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Louis Vuitton yoga mat made of leather draws Hindu complaint

  • ASSOCIATED PRESS
                                A crowd gathered in front of French luxury goods maker Louis Vuitton’s landmark store, in Oct. 2005, on the Champs Elysees in Paris, during its reopening ceremony after a 20-month redesign and enlargement project. In a statement today, Rajan Zed, president of the Universal Society of Hinduism, called on Louis Vuitton to pull a yoga mat made partly from cowhide leather, saying the mat is “highly inappropriate” to practicing Hindus who regard cows as sacred symbols of life.

    ASSOCIATED PRESS

    A crowd gathered in front of French luxury goods maker Louis Vuitton’s landmark store, in Oct. 2005, on the Champs Elysees in Paris, during its reopening ceremony after a 20-month redesign and enlargement project. In a statement today, Rajan Zed, president of the Universal Society of Hinduism, called on Louis Vuitton to pull a yoga mat made partly from cowhide leather, saying the mat is “highly inappropriate” to practicing Hindus who regard cows as sacred symbols of life.

BOSTON >> A Hindu activist is calling on luxury goods maker Louis Vuitton to pull a yoga mat made partly from cowhide leather, calling it “hugely insensitive.”

Rajan Zed, president of the Universal Society of Hinduism, said in a statement today that the mat is “highly inappropriate” to practicing Hindus, who regard cows as sacred symbols of life.

“The scenario of yoga — a profound, sacred and ancient discipline introduced and nourished by Hinduism — being performed on a mat made from a killed cow is painful,” Zed said.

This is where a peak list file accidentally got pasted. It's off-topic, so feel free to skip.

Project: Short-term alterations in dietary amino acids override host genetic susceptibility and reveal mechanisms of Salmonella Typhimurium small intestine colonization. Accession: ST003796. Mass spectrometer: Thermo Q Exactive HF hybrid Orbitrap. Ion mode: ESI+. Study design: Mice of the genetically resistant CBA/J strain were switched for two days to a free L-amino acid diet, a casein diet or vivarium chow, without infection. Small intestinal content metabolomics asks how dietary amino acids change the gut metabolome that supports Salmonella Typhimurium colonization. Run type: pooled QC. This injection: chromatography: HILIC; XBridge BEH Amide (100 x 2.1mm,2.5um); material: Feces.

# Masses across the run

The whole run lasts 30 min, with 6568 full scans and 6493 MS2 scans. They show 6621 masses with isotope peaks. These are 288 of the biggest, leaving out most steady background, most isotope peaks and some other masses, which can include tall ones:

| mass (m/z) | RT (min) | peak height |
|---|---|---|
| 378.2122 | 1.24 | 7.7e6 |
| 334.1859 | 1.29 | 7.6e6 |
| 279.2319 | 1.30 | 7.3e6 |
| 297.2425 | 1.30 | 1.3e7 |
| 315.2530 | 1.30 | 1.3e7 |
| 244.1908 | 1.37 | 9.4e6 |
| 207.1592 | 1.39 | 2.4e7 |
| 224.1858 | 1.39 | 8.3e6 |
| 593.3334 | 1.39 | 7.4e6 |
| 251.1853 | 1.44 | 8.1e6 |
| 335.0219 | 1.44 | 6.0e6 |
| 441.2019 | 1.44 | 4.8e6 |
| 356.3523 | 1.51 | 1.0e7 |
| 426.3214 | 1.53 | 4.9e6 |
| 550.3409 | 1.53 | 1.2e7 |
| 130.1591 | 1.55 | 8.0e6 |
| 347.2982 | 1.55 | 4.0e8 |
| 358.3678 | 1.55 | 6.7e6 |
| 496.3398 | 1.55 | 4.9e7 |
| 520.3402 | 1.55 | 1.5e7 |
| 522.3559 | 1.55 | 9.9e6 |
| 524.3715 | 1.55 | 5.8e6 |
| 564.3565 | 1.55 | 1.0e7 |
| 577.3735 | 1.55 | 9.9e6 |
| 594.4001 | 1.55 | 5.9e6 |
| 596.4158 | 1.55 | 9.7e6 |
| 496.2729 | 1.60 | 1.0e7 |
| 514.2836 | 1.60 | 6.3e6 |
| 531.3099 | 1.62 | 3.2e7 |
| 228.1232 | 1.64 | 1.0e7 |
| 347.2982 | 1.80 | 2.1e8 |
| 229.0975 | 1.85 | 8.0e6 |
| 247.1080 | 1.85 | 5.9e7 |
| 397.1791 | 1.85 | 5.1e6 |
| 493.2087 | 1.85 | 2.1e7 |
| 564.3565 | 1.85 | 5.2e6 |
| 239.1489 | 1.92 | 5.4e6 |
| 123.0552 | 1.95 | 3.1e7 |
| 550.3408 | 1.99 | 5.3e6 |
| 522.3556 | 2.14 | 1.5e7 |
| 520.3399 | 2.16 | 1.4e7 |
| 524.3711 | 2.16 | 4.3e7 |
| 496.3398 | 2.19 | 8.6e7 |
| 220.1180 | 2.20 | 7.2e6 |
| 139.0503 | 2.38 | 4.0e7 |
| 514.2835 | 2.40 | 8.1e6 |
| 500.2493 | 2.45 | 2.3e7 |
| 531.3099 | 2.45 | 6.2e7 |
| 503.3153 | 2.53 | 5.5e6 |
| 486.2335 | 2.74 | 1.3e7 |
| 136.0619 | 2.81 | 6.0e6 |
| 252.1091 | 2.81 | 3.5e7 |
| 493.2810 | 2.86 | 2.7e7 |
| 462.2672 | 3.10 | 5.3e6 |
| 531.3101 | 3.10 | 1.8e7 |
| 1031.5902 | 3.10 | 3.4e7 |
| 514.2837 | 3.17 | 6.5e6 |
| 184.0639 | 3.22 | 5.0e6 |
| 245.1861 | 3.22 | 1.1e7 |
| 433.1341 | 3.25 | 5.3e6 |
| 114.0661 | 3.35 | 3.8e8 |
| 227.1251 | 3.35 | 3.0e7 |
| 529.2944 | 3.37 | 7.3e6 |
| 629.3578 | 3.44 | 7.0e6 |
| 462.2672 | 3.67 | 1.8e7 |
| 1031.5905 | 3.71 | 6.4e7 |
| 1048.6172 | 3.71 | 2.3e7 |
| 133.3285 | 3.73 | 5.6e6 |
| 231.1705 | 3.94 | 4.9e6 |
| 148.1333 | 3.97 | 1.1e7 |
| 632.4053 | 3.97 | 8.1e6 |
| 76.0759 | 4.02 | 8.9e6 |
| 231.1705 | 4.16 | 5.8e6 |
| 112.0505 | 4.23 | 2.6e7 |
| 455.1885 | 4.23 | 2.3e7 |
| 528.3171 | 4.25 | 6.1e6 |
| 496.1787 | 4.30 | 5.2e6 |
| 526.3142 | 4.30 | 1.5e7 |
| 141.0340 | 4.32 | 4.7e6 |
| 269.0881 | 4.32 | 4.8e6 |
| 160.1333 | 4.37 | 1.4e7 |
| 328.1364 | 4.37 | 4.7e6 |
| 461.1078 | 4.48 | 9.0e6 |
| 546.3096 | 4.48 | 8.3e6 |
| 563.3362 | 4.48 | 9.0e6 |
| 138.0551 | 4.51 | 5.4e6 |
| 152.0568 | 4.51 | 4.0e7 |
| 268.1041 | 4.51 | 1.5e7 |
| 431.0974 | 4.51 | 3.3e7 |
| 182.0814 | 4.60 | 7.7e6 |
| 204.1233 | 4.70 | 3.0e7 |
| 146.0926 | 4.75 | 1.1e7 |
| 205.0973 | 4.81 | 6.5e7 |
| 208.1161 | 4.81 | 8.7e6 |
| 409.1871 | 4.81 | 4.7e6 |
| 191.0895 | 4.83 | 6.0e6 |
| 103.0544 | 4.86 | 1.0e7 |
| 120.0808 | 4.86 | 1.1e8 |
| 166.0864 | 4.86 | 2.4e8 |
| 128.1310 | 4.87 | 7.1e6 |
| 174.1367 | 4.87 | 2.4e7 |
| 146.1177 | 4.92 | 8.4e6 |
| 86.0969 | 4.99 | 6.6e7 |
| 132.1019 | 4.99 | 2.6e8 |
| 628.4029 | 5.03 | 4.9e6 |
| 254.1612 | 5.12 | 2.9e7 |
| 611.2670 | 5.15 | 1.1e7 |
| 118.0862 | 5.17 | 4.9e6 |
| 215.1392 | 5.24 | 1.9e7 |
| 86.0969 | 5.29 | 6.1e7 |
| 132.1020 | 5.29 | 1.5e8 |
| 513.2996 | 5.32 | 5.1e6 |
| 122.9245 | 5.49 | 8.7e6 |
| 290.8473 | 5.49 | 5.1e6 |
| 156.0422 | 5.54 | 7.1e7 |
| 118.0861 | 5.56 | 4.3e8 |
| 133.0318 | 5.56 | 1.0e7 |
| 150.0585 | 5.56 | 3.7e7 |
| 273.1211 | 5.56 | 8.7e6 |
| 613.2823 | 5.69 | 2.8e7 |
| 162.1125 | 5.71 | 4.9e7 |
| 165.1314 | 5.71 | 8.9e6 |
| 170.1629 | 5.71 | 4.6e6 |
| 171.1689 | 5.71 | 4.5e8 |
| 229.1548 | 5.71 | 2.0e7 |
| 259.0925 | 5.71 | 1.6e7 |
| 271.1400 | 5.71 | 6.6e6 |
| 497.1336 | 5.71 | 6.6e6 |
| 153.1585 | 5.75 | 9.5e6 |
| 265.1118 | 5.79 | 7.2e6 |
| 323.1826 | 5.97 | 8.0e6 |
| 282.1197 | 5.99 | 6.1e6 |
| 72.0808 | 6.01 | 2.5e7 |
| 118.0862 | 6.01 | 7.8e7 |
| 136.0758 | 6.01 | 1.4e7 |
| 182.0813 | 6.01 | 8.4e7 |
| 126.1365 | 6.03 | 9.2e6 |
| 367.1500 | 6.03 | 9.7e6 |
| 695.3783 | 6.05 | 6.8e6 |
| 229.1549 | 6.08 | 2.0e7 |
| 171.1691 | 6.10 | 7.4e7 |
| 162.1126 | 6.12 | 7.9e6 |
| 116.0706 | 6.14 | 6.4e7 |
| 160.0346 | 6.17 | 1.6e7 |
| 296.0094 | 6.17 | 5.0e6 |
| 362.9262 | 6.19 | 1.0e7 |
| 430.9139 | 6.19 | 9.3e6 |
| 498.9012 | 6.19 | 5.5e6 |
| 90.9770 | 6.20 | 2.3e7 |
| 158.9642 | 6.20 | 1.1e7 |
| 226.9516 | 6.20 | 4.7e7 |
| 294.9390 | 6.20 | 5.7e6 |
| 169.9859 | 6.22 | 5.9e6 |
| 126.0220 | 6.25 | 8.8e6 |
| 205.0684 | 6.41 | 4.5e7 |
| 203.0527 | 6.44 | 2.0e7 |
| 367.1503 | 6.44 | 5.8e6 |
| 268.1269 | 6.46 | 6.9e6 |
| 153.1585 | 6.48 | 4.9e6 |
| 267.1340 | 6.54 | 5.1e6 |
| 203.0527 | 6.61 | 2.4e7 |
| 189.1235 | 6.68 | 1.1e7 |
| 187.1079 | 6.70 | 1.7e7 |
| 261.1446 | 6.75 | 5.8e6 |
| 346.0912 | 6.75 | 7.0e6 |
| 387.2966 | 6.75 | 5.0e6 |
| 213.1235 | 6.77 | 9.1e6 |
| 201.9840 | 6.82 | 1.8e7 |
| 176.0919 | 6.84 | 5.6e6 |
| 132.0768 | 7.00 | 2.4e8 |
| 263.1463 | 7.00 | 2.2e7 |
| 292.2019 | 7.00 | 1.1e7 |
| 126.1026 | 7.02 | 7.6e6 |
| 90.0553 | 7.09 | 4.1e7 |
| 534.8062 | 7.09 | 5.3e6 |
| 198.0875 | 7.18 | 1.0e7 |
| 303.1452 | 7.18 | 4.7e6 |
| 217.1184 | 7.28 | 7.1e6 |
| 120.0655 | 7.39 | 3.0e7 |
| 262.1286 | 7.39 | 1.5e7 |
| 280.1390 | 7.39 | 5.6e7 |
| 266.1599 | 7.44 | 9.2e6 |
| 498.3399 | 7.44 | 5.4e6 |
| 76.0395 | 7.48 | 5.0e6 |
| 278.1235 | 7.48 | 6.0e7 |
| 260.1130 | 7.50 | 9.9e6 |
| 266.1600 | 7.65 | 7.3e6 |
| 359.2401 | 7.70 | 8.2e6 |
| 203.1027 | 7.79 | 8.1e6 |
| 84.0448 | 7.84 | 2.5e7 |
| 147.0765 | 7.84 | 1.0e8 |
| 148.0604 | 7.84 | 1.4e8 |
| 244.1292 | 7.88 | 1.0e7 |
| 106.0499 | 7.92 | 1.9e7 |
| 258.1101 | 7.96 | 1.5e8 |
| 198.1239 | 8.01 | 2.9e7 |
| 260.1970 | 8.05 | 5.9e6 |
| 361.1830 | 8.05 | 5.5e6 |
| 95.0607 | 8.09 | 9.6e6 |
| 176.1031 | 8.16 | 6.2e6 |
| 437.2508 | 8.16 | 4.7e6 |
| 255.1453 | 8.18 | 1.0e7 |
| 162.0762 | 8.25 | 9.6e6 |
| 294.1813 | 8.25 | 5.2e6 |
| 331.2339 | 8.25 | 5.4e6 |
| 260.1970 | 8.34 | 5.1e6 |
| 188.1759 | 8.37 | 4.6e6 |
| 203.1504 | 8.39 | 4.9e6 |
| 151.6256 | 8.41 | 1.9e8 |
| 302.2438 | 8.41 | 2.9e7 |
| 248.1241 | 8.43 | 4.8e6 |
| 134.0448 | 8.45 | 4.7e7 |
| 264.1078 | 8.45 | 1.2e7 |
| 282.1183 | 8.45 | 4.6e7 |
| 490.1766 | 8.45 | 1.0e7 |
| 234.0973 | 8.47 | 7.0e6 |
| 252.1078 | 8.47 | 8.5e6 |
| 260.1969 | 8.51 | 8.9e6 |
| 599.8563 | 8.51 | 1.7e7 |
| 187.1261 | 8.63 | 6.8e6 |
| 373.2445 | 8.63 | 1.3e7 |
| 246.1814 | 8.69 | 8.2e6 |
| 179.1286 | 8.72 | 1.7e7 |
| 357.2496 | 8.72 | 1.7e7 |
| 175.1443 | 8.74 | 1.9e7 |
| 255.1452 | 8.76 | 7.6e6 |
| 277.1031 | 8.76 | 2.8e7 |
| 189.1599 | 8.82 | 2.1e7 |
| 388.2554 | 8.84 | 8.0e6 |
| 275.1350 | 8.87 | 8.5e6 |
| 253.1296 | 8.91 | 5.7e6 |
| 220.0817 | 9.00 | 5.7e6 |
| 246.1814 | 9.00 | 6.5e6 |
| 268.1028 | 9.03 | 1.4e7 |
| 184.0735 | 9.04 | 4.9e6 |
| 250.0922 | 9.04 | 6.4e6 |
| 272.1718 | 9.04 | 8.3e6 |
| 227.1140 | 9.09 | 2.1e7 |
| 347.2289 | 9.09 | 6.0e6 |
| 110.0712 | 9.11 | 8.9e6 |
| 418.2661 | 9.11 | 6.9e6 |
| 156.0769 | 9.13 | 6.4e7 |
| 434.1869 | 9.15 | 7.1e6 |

Paris-based Louis Vuitton did not immediately respond today to messages from The Associated Press seeking comment.

The company’s yoga mat, made mostly of canvas with leather details and a cowhide carrying strap, retails for $2,390 online.

In an email to AP, Zed called on Louis Vuitton executives to apologize and adhere to its corporate code of conduct, which includes commitments to ethical and social responsibility. The company “should not be in the business of religious appropriation, sacrilege, mocking serious spiritual practices and ridiculing entire communities,” he said.

The Universal Society of Hinduism, which is based in Reno, Nevada, has led several recent campaigns targeting what it considers the commercial misuse of sacred symbols.

Zed’s organization is part of an interfaith coalition that’s recently called on Anheuser-Busch InBev to rename its Brahma beer line — which shares its name with a Hindu god, but isn’t named for the deity, the beer giant says — and also urged nightclubs to stop using sacred Buddhist and Hindu imagery as decor.

In August, online home goods giant Wayfair pulled a towel depicting the Hindu deity Lord Ganesha after the coalition objected.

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